Layfullstop Is Making Music For Manchester's Soul
Layfullstop is exactly where she wants to be.
While successfully carving out a space for herself in Manchester’s ever blossoming creative scene, she has also recently released her new EP ‘Cherries’, consisting of five songs which embody the silky vocals of a neo-soul siren alongside her effortless flow.
Lay brings these tracks together with her love of jazz which was formed growing up. “With 'Cherries', I really wanted to get my soul and my jazz in as well as the hip-hop, and it really hones in on that and I’m just ecstatic that people can hear it.”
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This genre-defying triple threat is consistent in Layfullstop’s music, and something that she is very proud of. Sat with Clash, Lay discusses the aftermath of the release of 'Cherries' and the deliberate vulnerability that comes with releasing that first labour of love.
“I sat on 'Cherries' for three years before releasing it,” she laughs, “the night before (it was released) I had this big cry, generally just because when you’re in an industry where a lot of people may not always stick what it is that they are, for me I just really wanted to stay true to who I am and I found, even though previous songs like 'Intact' and 'Yin Yang' were 100% me, my development was not really there. Whereas 'Cherries' is exactly where I want it to be and was and absolutely still is my baby. It's my humble beginnings, 100%.”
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Kicking off with track 'Sounds Of The Rainbow' she invites us in; “welcome to the world of Layfullstop.” The EP is undoubtedly raw and personal, yet polished, with a fierce confidence. Talking about how she feels letting people into that world, Lay describes her progression as an artist.
“With older projects such as 'Colour Reaction' I felt vulnerable but with 'Cherries' I’m being vulnerable but with an older maturity so my vulnerability is on purpose. I feel a kind of ownership and control and thats why I really enjoyed this project cause it’s not just vulnerable, it is there for a purpose, and hopefully people can hear that.”
When asked about her involvement in the current Manchester music scene, Lay makes sure to clarify that it's not just talented musicians she is rubbing shoulders with. “When we talk about creatives it extends from the musicians we are talking about your videographers , photographers, graphic designers, etc. I know people focus on the music scene that’s happening in Manchester right now but it’s to do with everybody - they make it happen as well. That’s how the collaborations flow, this videographer worked with this artist etc and that’s how people develop their styles.”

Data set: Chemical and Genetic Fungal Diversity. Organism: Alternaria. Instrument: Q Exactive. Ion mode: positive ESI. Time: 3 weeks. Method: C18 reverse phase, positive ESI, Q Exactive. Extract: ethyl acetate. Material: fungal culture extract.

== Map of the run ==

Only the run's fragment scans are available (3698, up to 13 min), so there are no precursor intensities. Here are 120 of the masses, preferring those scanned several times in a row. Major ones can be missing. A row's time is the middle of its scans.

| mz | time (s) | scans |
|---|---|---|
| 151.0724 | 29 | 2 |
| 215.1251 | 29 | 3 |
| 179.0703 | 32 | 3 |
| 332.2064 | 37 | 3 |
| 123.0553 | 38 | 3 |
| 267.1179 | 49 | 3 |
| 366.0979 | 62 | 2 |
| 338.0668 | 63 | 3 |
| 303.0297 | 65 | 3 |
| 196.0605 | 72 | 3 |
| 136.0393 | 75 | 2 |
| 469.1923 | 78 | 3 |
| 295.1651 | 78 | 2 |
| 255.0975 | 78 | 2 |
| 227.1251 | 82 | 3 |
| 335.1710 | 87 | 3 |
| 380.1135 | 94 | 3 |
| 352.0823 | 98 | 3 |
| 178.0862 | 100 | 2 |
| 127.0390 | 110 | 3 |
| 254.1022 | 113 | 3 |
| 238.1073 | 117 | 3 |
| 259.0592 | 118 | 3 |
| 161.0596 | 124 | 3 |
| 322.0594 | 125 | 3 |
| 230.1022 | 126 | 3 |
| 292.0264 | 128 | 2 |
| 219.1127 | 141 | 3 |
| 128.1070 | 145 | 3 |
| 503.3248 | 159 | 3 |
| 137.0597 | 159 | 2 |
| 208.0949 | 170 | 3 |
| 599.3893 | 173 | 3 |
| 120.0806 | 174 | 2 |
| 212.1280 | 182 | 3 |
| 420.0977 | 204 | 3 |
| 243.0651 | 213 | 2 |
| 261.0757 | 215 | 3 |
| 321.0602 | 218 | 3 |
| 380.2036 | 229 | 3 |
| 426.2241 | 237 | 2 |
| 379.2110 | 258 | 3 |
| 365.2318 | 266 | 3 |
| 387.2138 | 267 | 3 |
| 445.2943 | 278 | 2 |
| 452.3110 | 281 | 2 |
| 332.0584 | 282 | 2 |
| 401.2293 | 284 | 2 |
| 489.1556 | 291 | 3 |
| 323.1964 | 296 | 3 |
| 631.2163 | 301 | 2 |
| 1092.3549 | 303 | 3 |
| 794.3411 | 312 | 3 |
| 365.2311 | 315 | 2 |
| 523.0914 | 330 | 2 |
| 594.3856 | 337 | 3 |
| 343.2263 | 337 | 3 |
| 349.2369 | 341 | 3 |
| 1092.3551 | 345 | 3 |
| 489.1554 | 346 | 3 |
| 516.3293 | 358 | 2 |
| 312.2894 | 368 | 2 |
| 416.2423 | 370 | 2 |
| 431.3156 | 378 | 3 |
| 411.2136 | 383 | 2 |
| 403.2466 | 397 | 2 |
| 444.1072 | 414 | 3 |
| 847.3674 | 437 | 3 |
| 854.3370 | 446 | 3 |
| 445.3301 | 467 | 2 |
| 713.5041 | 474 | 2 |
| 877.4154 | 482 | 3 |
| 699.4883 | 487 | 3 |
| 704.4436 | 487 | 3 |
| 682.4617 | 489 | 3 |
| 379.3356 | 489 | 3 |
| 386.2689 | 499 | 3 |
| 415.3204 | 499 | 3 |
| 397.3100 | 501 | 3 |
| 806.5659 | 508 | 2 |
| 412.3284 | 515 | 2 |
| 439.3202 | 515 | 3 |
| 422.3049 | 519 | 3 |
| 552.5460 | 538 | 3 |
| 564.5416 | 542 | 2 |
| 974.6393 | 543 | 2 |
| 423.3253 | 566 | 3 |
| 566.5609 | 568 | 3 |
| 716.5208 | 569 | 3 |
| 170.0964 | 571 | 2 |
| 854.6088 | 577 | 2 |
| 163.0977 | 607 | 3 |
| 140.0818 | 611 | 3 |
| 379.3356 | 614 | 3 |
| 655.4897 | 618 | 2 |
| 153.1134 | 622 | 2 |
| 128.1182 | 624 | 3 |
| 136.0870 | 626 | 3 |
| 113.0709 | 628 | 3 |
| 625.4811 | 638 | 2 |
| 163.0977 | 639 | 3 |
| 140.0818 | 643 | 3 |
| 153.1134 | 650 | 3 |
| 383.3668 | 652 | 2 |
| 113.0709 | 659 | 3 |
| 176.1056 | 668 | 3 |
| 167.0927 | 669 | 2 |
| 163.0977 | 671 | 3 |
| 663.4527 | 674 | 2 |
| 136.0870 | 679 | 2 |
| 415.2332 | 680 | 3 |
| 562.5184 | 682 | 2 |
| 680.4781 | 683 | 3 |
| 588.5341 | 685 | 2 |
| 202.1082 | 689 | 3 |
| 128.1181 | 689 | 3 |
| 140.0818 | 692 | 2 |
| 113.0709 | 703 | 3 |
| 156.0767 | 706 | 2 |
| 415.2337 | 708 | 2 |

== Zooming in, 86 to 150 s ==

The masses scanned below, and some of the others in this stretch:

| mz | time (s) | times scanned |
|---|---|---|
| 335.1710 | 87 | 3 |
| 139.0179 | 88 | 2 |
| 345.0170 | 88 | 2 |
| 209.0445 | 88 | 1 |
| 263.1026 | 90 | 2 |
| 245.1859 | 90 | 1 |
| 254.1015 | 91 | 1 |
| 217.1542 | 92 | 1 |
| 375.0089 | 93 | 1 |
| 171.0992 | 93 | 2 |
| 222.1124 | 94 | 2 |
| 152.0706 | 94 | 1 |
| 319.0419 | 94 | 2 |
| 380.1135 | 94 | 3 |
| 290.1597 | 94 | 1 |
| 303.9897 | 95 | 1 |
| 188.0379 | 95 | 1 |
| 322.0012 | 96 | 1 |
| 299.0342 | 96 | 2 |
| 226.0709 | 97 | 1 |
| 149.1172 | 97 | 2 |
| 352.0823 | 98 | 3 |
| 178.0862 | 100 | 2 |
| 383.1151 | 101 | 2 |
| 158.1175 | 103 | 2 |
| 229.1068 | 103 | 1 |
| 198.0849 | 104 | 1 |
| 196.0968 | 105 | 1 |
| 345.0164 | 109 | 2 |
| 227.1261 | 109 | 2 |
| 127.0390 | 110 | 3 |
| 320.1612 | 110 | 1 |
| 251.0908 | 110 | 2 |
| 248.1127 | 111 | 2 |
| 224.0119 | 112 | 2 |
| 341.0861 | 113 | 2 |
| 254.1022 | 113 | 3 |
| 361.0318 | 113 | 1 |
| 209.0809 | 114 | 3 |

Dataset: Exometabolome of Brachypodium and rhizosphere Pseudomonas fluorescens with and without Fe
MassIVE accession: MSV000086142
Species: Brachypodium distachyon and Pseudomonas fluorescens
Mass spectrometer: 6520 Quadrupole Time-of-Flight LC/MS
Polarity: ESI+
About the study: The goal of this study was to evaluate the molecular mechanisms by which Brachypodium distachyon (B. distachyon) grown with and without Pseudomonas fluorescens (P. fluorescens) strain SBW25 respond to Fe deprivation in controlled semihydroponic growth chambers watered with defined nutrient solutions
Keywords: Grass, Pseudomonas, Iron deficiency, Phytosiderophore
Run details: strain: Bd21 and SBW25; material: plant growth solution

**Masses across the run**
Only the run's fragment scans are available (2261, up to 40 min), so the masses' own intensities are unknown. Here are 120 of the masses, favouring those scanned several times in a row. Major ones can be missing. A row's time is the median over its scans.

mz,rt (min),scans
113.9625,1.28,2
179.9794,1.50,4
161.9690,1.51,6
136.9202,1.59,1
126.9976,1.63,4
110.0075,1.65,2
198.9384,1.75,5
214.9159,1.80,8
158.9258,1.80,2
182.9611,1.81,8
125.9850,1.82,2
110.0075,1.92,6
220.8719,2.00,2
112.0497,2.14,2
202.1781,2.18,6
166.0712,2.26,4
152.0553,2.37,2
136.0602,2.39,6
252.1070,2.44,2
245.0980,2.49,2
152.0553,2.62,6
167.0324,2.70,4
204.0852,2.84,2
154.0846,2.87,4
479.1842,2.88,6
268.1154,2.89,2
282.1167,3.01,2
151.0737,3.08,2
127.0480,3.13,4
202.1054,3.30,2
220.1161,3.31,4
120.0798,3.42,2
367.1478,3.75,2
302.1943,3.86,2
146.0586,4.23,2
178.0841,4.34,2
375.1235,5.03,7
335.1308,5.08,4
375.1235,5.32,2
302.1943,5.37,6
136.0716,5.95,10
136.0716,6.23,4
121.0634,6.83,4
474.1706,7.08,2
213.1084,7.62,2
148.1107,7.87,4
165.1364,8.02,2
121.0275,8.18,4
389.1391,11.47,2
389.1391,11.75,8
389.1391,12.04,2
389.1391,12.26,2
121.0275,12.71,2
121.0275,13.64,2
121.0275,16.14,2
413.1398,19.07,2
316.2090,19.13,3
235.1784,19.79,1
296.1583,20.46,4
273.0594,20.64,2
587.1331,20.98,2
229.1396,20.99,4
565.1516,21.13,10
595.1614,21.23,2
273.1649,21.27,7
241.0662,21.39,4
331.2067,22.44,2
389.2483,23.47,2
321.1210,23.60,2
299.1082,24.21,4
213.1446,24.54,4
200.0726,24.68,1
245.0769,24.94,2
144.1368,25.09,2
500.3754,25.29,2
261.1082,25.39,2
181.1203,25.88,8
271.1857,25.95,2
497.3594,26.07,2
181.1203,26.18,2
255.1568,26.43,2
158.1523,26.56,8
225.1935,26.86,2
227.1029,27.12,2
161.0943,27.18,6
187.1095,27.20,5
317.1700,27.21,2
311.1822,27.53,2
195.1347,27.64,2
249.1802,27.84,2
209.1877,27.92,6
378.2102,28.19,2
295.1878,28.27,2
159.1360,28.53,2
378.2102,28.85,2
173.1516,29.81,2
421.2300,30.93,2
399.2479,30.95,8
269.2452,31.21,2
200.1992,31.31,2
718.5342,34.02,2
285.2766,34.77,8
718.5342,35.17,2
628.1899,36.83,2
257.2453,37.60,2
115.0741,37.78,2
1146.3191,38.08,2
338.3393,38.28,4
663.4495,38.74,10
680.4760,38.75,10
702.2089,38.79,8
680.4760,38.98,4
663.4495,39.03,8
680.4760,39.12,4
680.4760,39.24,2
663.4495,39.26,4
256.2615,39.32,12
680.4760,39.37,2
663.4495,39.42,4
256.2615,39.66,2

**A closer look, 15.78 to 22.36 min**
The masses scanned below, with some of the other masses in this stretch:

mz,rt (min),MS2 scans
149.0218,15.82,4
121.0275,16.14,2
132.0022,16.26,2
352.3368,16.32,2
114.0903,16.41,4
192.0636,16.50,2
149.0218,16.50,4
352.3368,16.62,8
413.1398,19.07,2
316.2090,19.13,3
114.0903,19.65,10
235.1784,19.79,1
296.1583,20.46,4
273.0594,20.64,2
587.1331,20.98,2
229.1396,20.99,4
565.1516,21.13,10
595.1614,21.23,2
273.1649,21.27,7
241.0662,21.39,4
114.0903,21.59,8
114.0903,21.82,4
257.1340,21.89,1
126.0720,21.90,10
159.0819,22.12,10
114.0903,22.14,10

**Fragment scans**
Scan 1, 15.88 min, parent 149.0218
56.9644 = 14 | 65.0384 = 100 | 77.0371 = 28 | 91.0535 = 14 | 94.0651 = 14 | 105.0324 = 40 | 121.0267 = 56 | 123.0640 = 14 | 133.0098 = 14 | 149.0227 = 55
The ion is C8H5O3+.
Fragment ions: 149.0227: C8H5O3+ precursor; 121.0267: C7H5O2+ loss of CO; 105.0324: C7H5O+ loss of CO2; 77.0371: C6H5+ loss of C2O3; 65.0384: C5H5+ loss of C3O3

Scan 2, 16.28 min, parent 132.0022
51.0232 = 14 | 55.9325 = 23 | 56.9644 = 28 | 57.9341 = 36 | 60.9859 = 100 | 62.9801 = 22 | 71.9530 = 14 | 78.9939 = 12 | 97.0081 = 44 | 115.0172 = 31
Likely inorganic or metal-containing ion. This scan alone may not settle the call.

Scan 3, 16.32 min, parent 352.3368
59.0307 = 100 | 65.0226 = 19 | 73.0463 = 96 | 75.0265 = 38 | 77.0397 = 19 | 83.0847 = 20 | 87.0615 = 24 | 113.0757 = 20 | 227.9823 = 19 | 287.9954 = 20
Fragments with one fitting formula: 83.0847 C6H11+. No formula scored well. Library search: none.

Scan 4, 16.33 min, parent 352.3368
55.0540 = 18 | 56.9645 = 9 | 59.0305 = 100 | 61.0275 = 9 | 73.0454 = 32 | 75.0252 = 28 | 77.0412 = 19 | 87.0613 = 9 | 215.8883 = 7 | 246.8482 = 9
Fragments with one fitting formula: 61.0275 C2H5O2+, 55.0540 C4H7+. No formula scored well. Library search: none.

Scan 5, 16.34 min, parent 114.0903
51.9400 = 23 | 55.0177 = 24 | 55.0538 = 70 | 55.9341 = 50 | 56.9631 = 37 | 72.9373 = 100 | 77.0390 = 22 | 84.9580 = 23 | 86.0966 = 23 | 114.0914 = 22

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Spaces for creatives to meet and flow have been vital to her development as an artist, and for many others too. “I can’t stress the impact of creative workshops in the North, which are spaces for creatives to come together accompanied by someone who can help them develop and connect with other people who are developing as well.”
“It is important to have these hubs of creativity in Manchester - really allowing creatives to blossom 'cause without that, you know, even people who are looking for creatives, you know your promoters and stuff like that, they know where to go to find talent.”
Collaboration is at the heart of the Manchester creative scene, and Layfullstop has never been short of projects dip her toe into. “When I first started out in music, collaborating was a big part of what I was doing, I was part of three collectives of artists in Manchester so those were massive collaborations for me right from the get go and in those three collectives those people were in three other collectives so by then there was this whole big family because you would be going to rehearsal, seeing people all the time, always forming new collaborations”.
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She makes a point of talking about these interactions as friendships. Creating boundaries so that there is never a pressure to create seems to be the key to why these collaborations work so well.
“We make music together as artists, but secondly, we are friends in Manchester. We be chilling together so then when we do wanna collab we know each other by then not only as a creative but we can understand each other, it's a safe space to work in, like I know this person, their style, and how they think.”
When asked to recommend any up and coming artist from Manchester, Lay struggles to narrow it down.
• “HMD - I don’t even wanna box his sound in there’s just so many elements to him and he’s such an intriguing artist, I'm always drawn to his music.”
• “Mali Hayes - A soul artist and I just love her aura and if you watch her live its mesmerising.”
Out of the North, she also collaborated on a Basquiat inspired compilation earlier this year, 'Untitled' alongside the likes of Kojey Radical, Shabaka Hutchings and Nubya Garcia.
It’s only just the beginning for Layfullstop, and she has carefully positioned herself so that she can go in any direction she pleases, yet is in no rush to do so. “In terms of my next project I think as long as people understand that the common theme in all my music is gonna be jazz, soul, and hip-hop then it can be literally anything at all. I wanna keep surprising people.”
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Words: Megan Warrender
Catch Layfullstop at London's Sebright Arms on November 13th for The Great Escape's First Fifty.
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